We’re aware at Brodies of the increasing relevance of energy storage both to our clients and the renewables industry at large.
While storage technologies are still in their infancy when it comes to commercialisation and use beyond a small number of projects, their potential is clear, and we’re keen to engage in the debate surrounding their future development and implementation.
Green business forum EcoConnect recently hosted a panel debate on the future of energy storage in Scotland, so I went along to get a sense of the main concerns for parties across the energy sector. There were a number of key points raised:
- There is widespread recognition that the continued withdrawal of renewables subsidies could have an unexpected knock-on effect – with energy storage becoming a more popular and profitable model than the PPA for many Scottish rural projects. This brings with it the question of whether the industry is ready to meet that demand – the answer to which is likely to depend on scale. While it may be several years before storage becomes a viable route, it will continue to be of interest to those projects that have been and will be affected by the recent legislative changes.
- The rise of domestic generation – fuelled by, among other things, the accessibility of low-cost solar PV materials – is also likely to have a significant impact; although there is a clear division of views on this topic. On the one hand it might be said that the development of energy storage will eventually be more “people” than industry-driven, and that there are foreseeable advantages in more small-scale projects storing their energy off-grid. On the other hand, it could be said the grid will always have a major part to play in supplying baseload power to large factories and infrastructure.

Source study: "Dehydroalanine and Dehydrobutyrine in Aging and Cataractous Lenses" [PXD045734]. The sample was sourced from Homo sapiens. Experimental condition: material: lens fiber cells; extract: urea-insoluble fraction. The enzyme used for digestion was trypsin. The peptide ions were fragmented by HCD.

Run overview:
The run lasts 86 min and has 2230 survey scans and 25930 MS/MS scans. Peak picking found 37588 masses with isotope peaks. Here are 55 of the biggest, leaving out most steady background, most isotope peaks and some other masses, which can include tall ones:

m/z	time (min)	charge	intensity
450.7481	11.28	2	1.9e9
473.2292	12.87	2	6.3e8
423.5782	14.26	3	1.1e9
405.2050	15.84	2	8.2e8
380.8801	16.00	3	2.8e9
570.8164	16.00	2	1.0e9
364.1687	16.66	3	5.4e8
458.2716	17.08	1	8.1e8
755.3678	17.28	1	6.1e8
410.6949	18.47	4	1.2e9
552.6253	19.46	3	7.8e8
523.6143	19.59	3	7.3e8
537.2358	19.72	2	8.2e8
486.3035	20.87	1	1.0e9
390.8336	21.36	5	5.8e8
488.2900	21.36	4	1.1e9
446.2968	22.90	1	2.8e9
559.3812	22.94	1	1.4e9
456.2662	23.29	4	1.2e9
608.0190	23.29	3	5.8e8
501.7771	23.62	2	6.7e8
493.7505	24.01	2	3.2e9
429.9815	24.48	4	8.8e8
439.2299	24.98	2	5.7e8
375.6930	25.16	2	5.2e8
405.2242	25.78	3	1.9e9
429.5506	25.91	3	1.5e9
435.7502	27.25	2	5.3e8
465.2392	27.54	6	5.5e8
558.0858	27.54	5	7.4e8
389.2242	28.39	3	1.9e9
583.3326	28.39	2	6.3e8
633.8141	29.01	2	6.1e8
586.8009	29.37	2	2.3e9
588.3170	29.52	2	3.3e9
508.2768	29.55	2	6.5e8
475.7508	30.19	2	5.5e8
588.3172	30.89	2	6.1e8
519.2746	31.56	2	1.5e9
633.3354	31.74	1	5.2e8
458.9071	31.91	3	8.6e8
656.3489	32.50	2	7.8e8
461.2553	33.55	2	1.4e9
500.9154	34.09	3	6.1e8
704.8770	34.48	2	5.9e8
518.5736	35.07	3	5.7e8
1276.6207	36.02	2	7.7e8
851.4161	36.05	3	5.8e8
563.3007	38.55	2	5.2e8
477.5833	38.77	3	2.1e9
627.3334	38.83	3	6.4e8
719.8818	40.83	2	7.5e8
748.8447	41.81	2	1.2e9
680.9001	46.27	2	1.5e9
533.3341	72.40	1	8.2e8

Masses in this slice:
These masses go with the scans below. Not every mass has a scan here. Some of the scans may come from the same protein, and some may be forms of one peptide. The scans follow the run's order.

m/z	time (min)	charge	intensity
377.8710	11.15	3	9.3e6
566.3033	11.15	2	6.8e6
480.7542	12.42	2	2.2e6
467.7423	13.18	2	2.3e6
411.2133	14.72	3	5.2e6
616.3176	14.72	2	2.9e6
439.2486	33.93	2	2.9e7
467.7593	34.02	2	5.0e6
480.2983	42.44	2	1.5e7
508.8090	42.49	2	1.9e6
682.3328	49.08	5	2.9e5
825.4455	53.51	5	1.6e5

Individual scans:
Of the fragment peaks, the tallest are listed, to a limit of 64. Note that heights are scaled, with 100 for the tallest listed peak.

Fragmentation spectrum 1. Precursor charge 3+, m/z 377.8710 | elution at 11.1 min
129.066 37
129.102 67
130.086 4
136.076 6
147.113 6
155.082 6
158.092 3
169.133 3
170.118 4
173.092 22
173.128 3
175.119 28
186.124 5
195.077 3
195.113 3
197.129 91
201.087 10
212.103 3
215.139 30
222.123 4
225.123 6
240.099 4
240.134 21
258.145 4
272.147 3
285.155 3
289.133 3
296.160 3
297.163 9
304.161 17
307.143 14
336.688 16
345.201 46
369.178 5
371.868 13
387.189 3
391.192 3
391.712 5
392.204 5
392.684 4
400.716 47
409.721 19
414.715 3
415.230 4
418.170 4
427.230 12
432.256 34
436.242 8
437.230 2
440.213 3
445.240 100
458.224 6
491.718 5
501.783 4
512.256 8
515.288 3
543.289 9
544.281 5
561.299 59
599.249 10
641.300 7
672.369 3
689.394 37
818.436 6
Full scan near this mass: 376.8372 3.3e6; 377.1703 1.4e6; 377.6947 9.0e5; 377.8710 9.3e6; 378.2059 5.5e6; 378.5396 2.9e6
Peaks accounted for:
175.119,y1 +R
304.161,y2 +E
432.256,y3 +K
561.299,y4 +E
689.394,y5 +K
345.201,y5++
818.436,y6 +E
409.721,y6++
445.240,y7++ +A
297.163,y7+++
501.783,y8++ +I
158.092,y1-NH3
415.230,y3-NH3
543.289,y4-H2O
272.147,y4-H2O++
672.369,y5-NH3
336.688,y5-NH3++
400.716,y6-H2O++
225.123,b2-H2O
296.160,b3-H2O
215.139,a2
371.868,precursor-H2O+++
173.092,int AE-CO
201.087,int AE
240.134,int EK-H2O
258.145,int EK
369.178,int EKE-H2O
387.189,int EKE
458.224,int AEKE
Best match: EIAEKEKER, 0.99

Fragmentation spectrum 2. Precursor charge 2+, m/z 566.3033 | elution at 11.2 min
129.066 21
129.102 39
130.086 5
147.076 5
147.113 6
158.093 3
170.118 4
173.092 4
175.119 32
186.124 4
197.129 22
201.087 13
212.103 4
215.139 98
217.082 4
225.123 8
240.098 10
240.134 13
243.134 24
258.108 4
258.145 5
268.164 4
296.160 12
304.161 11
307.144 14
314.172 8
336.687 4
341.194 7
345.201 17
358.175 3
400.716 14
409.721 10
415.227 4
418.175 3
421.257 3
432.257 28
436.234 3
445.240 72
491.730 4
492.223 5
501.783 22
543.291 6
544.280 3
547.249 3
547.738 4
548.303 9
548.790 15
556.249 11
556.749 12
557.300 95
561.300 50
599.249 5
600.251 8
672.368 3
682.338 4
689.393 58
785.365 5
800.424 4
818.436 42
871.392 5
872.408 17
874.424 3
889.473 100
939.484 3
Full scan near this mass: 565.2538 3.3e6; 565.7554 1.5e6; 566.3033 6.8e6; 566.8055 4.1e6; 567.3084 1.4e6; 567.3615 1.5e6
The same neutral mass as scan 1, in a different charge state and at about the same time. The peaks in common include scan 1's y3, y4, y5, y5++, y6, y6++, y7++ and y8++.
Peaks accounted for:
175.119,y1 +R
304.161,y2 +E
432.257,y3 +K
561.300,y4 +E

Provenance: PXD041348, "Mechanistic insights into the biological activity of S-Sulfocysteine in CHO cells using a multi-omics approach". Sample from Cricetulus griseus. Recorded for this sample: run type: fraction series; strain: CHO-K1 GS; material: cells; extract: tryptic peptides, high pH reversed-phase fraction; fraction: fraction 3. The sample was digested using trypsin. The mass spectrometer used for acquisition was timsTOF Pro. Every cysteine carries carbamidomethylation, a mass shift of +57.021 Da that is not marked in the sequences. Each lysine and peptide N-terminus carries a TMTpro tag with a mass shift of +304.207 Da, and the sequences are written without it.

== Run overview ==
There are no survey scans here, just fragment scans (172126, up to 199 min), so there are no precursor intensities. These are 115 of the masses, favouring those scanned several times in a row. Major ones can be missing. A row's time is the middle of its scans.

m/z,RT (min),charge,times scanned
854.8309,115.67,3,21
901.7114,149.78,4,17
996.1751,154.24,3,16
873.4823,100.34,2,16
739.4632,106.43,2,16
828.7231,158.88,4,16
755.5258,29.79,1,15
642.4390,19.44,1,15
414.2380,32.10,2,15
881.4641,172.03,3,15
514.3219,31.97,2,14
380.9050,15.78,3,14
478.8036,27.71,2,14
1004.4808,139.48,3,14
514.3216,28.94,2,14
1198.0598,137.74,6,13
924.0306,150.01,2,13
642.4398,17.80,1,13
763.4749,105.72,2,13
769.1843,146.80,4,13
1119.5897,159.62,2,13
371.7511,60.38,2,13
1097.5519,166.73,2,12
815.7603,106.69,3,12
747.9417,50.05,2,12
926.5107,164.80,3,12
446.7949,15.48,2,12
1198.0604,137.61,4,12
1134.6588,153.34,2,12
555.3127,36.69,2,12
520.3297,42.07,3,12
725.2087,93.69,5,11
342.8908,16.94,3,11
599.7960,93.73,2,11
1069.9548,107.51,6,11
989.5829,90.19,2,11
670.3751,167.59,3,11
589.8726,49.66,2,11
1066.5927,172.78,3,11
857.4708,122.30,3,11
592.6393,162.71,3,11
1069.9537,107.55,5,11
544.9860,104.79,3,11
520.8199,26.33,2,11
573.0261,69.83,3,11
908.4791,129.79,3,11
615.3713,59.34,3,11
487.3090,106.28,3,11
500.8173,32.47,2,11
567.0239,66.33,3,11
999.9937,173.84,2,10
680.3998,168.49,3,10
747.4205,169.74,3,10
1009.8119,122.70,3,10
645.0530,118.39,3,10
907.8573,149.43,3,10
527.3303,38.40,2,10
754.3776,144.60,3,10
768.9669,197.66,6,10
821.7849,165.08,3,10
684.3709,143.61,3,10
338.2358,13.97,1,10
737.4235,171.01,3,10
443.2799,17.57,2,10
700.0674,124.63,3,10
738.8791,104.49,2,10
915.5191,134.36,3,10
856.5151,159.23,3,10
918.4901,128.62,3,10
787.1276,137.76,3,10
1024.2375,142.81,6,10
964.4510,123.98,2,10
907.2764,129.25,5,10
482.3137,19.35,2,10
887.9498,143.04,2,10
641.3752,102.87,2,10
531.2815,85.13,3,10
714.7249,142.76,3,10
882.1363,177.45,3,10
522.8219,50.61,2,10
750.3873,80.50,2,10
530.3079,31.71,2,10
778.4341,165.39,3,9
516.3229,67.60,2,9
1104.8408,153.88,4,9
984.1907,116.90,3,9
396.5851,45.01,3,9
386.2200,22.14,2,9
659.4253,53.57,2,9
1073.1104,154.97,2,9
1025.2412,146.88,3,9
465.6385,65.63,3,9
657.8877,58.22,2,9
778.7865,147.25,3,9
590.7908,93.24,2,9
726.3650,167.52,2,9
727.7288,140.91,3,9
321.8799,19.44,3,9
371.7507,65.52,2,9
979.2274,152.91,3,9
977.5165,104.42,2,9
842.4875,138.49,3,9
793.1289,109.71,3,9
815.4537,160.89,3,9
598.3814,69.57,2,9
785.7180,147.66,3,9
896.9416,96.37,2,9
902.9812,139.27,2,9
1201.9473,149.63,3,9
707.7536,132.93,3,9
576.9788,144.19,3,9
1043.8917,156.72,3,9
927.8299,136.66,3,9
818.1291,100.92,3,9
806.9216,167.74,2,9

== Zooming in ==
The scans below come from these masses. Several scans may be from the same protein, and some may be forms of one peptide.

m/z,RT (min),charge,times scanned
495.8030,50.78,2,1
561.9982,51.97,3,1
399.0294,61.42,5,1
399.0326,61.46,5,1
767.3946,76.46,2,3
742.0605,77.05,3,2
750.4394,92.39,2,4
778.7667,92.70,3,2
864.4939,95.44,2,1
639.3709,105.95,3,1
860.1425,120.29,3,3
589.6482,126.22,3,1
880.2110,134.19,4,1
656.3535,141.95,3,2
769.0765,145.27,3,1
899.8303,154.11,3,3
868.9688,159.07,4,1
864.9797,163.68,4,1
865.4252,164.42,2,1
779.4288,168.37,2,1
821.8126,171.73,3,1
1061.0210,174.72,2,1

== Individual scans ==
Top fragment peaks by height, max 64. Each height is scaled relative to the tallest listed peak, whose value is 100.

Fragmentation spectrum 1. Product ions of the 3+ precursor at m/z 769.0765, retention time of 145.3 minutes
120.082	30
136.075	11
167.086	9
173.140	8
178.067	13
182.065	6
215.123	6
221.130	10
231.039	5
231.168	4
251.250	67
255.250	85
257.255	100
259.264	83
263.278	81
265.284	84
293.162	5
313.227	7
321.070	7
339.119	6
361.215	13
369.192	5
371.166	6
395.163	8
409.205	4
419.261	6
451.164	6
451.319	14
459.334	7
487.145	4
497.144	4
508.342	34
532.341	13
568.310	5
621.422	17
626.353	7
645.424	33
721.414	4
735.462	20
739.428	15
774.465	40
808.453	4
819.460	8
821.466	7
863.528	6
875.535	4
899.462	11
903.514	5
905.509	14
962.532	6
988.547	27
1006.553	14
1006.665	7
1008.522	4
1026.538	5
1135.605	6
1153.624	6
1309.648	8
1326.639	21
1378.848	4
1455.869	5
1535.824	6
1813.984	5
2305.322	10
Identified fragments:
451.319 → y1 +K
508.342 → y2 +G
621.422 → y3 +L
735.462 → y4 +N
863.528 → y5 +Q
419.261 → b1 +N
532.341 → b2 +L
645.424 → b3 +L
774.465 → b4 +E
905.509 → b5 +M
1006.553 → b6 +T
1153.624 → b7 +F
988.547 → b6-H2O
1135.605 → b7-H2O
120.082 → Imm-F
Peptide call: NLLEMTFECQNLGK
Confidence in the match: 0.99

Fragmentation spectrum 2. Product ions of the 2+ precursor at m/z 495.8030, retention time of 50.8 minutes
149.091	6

- There is an acknowledgment across the board that future solutions won’t simply involve or apply to power, and that the heat and transport sectors will also be crucial – both in the development of the necessary technologies and in their wider-scale deployment. There has been some recent Parliamentary comment on the possibility of using hydrogen to harmonise energy storage, heat provision and transport fuel. It will be interesting to see whether there is any contribution from DECC on this topic going forward.
As with any new technology, it is possible that the development and large-scale deployment of energy storage might be hampered by long lead times and delayed revenue returns for investors.
It remains to be seen whether the government will offer incentives for uptake – either in the form of new policy support or amendments to existing policies such as CfDs or the capacity mechanism.
It would be helpful if government would confirm that the incorporation of storage solutions will not prejudice support under existing support mechanisms. We’ll be keeping a close eye on this issue and will be poised to respond to updates as they occur.
Please feel free to continue the debate with your comments or questions below. If you have a query regarding a particular project, get in touch with a member of Brodies’ Renewables team.
On October 28, 2015